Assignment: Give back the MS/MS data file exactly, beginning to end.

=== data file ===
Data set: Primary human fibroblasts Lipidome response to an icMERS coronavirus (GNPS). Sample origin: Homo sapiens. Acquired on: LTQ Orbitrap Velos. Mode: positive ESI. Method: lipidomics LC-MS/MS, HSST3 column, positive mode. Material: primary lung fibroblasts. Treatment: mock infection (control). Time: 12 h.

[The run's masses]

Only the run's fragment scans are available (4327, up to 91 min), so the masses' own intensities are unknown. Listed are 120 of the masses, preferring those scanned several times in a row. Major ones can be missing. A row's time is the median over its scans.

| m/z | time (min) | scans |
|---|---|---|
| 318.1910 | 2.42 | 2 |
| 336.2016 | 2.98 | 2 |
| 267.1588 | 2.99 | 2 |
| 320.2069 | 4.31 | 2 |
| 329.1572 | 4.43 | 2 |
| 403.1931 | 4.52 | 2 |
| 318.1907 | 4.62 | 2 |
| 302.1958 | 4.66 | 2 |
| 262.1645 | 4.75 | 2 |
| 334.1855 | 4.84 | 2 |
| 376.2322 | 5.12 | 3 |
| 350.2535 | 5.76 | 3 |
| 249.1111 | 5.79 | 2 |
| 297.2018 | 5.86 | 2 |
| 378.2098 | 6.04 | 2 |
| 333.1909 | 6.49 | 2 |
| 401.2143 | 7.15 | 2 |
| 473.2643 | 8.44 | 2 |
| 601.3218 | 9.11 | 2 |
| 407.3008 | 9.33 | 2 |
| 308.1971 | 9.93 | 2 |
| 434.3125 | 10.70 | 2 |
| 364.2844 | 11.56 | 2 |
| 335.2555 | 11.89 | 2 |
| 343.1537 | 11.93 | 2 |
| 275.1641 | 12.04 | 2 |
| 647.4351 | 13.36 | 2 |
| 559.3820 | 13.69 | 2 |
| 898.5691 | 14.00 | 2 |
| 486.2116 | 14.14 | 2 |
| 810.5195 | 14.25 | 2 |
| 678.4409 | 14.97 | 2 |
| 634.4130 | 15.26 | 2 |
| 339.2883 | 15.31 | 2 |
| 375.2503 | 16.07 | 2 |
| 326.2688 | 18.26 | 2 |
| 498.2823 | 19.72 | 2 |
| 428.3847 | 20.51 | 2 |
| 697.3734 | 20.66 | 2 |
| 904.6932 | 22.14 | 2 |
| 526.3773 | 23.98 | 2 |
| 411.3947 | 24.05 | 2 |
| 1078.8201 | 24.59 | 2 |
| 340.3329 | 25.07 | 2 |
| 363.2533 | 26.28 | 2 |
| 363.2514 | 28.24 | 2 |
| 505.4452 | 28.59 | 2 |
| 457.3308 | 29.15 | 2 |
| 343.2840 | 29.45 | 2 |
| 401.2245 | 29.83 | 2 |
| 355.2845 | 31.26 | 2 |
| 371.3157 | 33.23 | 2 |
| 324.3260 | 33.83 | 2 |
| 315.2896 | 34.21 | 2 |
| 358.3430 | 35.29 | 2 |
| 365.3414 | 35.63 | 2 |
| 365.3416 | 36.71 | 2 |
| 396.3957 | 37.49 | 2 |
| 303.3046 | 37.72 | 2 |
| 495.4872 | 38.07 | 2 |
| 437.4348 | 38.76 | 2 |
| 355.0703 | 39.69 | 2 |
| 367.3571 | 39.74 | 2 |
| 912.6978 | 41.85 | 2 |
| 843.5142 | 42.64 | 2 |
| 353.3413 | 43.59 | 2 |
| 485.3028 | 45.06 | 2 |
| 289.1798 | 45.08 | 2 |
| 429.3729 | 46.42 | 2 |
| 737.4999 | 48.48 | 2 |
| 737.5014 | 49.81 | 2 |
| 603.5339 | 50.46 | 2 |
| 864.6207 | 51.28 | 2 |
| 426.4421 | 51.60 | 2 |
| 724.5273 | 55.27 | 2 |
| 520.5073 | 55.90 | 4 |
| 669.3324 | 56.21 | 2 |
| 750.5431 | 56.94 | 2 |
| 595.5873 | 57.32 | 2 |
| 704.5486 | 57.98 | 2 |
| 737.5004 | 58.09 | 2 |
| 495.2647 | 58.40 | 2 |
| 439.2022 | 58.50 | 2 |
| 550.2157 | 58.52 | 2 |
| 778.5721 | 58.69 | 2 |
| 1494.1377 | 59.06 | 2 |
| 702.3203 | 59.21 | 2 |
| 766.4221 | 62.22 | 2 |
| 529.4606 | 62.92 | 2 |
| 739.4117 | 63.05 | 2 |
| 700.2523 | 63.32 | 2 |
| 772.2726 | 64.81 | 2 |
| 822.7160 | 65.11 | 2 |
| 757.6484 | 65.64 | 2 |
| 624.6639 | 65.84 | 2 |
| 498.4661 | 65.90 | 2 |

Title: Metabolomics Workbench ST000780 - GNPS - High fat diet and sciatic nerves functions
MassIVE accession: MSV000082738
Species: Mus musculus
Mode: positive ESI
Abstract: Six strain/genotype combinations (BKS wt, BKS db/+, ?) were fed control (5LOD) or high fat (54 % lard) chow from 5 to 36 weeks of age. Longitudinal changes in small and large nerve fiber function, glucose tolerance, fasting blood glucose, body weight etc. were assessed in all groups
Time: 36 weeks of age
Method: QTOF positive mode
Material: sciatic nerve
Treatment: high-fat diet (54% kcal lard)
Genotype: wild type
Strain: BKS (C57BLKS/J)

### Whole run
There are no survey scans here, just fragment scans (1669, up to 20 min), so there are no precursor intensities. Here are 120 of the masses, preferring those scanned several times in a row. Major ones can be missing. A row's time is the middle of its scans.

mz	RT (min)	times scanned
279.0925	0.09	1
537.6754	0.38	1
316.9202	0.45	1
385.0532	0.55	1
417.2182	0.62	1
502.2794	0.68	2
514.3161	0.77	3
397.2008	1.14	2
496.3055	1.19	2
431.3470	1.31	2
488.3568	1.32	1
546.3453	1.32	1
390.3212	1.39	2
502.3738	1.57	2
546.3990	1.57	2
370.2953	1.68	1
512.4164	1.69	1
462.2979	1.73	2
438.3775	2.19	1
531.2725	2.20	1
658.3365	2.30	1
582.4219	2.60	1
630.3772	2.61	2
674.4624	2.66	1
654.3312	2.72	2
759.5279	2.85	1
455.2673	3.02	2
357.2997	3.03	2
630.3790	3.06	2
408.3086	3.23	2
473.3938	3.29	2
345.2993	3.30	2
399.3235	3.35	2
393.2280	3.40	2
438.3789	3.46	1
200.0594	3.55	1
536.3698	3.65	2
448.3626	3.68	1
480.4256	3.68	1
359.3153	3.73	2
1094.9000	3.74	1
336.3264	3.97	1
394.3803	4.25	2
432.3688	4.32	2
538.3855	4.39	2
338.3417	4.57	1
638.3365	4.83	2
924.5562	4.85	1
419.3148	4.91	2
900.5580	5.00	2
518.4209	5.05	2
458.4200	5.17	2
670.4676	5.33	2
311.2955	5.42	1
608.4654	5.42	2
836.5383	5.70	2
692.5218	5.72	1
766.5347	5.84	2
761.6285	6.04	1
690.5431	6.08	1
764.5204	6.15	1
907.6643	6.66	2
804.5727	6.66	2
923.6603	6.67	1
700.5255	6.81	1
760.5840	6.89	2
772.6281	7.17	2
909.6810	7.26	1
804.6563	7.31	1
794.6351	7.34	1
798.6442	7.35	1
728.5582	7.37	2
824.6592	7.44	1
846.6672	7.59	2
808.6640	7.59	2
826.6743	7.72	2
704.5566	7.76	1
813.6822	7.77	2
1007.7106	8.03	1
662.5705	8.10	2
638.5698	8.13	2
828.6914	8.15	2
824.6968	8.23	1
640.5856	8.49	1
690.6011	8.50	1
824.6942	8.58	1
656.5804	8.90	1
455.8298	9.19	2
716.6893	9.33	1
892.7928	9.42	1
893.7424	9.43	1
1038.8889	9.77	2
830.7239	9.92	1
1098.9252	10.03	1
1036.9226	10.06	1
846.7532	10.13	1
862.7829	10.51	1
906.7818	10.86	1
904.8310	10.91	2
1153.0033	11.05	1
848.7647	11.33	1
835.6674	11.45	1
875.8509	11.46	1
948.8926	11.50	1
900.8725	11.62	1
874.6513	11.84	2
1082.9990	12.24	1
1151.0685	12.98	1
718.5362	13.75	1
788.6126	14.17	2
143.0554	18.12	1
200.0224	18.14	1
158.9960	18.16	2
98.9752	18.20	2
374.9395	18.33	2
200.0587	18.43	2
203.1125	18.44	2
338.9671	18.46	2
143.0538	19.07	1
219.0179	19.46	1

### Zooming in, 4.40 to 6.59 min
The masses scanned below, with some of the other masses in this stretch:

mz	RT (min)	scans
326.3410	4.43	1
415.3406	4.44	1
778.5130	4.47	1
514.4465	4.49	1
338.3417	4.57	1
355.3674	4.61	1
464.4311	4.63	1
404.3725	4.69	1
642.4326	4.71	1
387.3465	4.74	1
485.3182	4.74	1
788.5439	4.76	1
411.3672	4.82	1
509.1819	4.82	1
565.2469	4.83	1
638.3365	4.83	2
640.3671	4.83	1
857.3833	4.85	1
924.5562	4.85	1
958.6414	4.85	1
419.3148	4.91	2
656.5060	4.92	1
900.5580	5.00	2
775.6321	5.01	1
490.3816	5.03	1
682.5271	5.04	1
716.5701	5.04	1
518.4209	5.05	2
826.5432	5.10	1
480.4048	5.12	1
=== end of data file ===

Data set: Primary human fibroblasts Lipidome response to an icMERS coronavirus (GNPS). Sample origin: Homo sapiens. Acquired on: LTQ Orbitrap Velos. Mode: positive ESI. Method: lipidomics LC-MS/MS, HSST3 column, positive mode. Material: primary lung fibroblasts. Treatment: mock infection (control). Time: 12 h.

[The run's masses]

Only the run's fragment scans are available (4327, up to 91 min), so the masses' own intensities are unknown. Listed are 120 of the masses, preferring those scanned several times in a row. Major ones can be missing. A row's time is the median over its scans.

| m/z | time (min) | scans |
|---|---|---|
| 318.1910 | 2.42 | 2 |
| 336.2016 | 2.98 | 2 |
| 267.1588 | 2.99 | 2 |
| 320.2069 | 4.31 | 2 |
| 329.1572 | 4.43 | 2 |
| 403.1931 | 4.52 | 2 |
| 318.1907 | 4.62 | 2 |
| 302.1958 | 4.66 | 2 |
| 262.1645 | 4.75 | 2 |
| 334.1855 | 4.84 | 2 |
| 376.2322 | 5.12 | 3 |
| 350.2535 | 5.76 | 3 |
| 249.1111 | 5.79 | 2 |
| 297.2018 | 5.86 | 2 |
| 378.2098 | 6.04 | 2 |
| 333.1909 | 6.49 | 2 |
| 401.2143 | 7.15 | 2 |
| 473.2643 | 8.44 | 2 |
| 601.3218 | 9.11 | 2 |
| 407.3008 | 9.33 | 2 |
| 308.1971 | 9.93 | 2 |
| 434.3125 | 10.70 | 2 |
| 364.2844 | 11.56 | 2 |
| 335.2555 | 11.89 | 2 |
| 343.1537 | 11.93 | 2 |
| 275.1641 | 12.04 | 2 |
| 647.4351 | 13.36 | 2 |
| 559.3820 | 13.69 | 2 |
| 898.5691 | 14.00 | 2 |
| 486.2116 | 14.14 | 2 |
| 810.5195 | 14.25 | 2 |
| 678.4409 | 14.97 | 2 |
| 634.4130 | 15.26 | 2 |
| 339.2883 | 15.31 | 2 |
| 375.2503 | 16.07 | 2 |
| 326.2688 | 18.26 | 2 |
| 498.2823 | 19.72 | 2 |
| 428.3847 | 20.51 | 2 |
| 697.3734 | 20.66 | 2 |
| 904.6932 | 22.14 | 2 |
| 526.3773 | 23.98 | 2 |
| 411.3947 | 24.05 | 2 |
| 1078.8201 | 24.59 | 2 |
| 340.3329 | 25.07 | 2 |
| 363.2533 | 26.28 | 2 |
| 363.2514 | 28.24 | 2 |
| 505.4452 | 28.59 | 2 |
| 457.3308 | 29.15 | 2 |
| 343.2840 | 29.45 | 2 |
| 401.2245 | 29.83 | 2 |
| 355.2845 | 31.26 | 2 |
| 371.3157 | 33.23 | 2 |
| 324.3260 | 33.83 | 2 |
| 315.2896 | 34.21 | 2 |
| 358.3430 | 35.29 | 2 |
| 365.3414 | 35.63 | 2 |
| 365.3416 | 36.71 | 2 |
| 396.3957 | 37.49 | 2 |
| 303.3046 | 37.72 | 2 |
| 495.4872 | 38.07 | 2 |
| 437.4348 | 38.76 | 2 |
| 355.0703 | 39.69 | 2 |
| 367.3571 | 39.74 | 2 |
| 912.6978 | 41.85 | 2 |
| 843.5142 | 42.64 | 2 |
| 353.3413 | 43.59 | 2 |
| 485.3028 | 45.06 | 2 |
| 289.1798 | 45.08 | 2 |
| 429.3729 | 46.42 | 2 |
| 737.4999 | 48.48 | 2 |
| 737.5014 | 49.81 | 2 |
| 603.5339 | 50.46 | 2 |
| 864.6207 | 51.28 | 2 |
| 426.4421 | 51.60 | 2 |
| 724.5273 | 55.27 | 2 |
| 520.5073 | 55.90 | 4 |
| 669.3324 | 56.21 | 2 |
| 750.5431 | 56.94 | 2 |
| 595.5873 | 57.32 | 2 |
| 704.5486 | 57.98 | 2 |
| 737.5004 | 58.09 | 2 |
| 495.2647 | 58.40 | 2 |
| 439.2022 | 58.50 | 2 |
| 550.2157 | 58.52 | 2 |
| 778.5721 | 58.69 | 2 |
| 1494.1377 | 59.06 | 2 |
| 702.3203 | 59.21 | 2 |
| 766.4221 | 62.22 | 2 |
| 529.4606 | 62.92 | 2 |
| 739.4117 | 63.05 | 2 |
| 700.2523 | 63.32 | 2 |
| 772.2726 | 64.81 | 2 |
| 822.7160 | 65.11 | 2 |
| 757.6484 | 65.64 | 2 |
| 624.6639 | 65.84 | 2 |
| 498.4661 | 65.90 | 2 |

Title: Metabolomics Workbench ST000780 - GNPS - High fat diet and sciatic nerves functions
MassIVE accession: MSV000082738
Species: Mus musculus
Mode: positive ESI
Abstract: Six strain/genotype combinations (BKS wt, BKS db/+, ?) were fed control (5LOD) or high fat (54 % lard) chow from 5 to 36 weeks of age. Longitudinal changes in small and large nerve fiber function, glucose tolerance, fasting blood glucose, body weight etc. were assessed in all groups
Time: 36 weeks of age
Method: QTOF positive mode
Material: sciatic nerve
Treatment: high-fat diet (54% kcal lard)
Genotype: wild type
Strain: BKS (C57BLKS/J)

### Whole run
There are no survey scans here, just fragment scans (1669, up to 20 min), so there are no precursor intensities. Here are 120 of the masses, preferring those scanned several times in a row. Major ones can be missing. A row's time is the middle of its scans.

mz	RT (min)	times scanned
279.0925	0.09	1
537.6754	0.38	1
316.9202	0.45	1
385.0532	0.55	1
417.2182	0.62	1
502.2794	0.68	2
514.3161	0.77	3
397.2008	1.14	2
496.3055	1.19	2
431.3470	1.31	2
488.3568	1.32	1
546.3453	1.32	1
390.3212	1.39	2
502.3738	1.57	2
546.3990	1.57	2
370.2953	1.68	1
512.4164	1.69	1
462.2979	1.73	2
438.3775	2.19	1
531.2725	2.20	1
658.3365	2.30	1
582.4219	2.60	1
630.3772	2.61	2
674.4624	2.66	1
654.3312	2.72	2
759.5279	2.85	1
455.2673	3.02	2
357.2997	3.03	2
630.3790	3.06	2
408.3086	3.23	2
473.3938	3.29	2
345.2993	3.30	2
399.3235	3.35	2
393.2280	3.40	2
438.3789	3.46	1
200.0594	3.55	1
536.3698	3.65	2
448.3626	3.68	1
480.4256	3.68	1
359.3153	3.73	2
1094.9000	3.74	1
336.3264	3.97	1
394.3803	4.25	2
432.3688	4.32	2
538.3855	4.39	2
338.3417	4.57	1
638.3365	4.83	2
924.5562	4.85	1
419.3148	4.91	2
900.5580	5.00	2
518.4209	5.05	2
458.4200	5.17	2
670.4676	5.33	2
311.2955	5.42	1
608.4654	5.42	2
836.5383	5.70	2
692.5218	5.72	1
766.5347	5.84	2
761.6285	6.04	1
690.5431	6.08	1
764.5204	6.15	1
907.6643	6.66	2
804.5727	6.66	2
923.6603	6.67	1
700.5255	6.81	1
760.5840	6.89	2
772.6281	7.17	2
909.6810	7.26	1
804.6563	7.31	1
794.6351	7.34	1
798.6442	7.35	1
728.5582	7.37	2
824.6592	7.44	1
846.6672	7.59	2
808.6640	7.59	2
826.6743	7.72	2
704.5566	7.76	1
813.6822	7.77	2
1007.7106	8.03	1
662.5705	8.10	2
638.5698	8.13	2
828.6914	8.15	2
824.6968	8.23	1
640.5856	8.49	1
690.6011	8.50	1
824.6942	8.58	1
656.5804	8.90	1
455.8298	9.19	2
716.6893	9.33	1
892.7928	9.42	1
893.7424	9.43	1
1038.8889	9.77	2
830.7239	9.92	1
1098.9252	10.03	1
1036.9226	10.06	1
846.7532	10.13	1
862.7829	10.51	1
906.7818	10.86	1
904.8310	10.91	2
1153.0033	11.05	1
848.7647	11.33	1
835.6674	11.45	1
875.8509	11.46	1
948.8926	11.50	1
900.8725	11.62	1
874.6513	11.84	2
1082.9990	12.24	1
1151.0685	12.98	1
718.5362	13.75	1
788.6126	14.17	2
143.0554	18.12	1
200.0224	18.14	1
158.9960	18.16	2
98.9752	18.20	2
374.9395	18.33	2
200.0587	18.43	2
203.1125	18.44	2
338.9671	18.46	2
143.0538	19.07	1
219.0179	19.46	1

### Zooming in, 4.40 to 6.59 min
The masses scanned below, with some of the other masses in this stretch:

mz	RT (min)	scans
326.3410	4.43	1
415.3406	4.44	1
778.5130	4.47	1
514.4465	4.49	1
338.3417	4.57	1
355.3674	4.61	1
464.4311	4.63	1
404.3725	4.69	1
642.4326	4.71	1
387.3465	4.74	1
485.3182	4.74	1
788.5439	4.76	1
411.3672	4.82	1
509.1819	4.82	1
565.2469	4.83	1
638.3365	4.83	2
640.3671	4.83	1
857.3833	4.85	1
924.5562	4.85	1
958.6414	4.85	1
419.3148	4.91	2
656.5060	4.92	1
900.5580	5.00	2
775.6321	5.01	1
490.3816	5.03	1
682.5271	5.04	1
716.5701	5.04	1
518.4209	5.05	2
826.5432	5.10	1
480.4048	5.12	1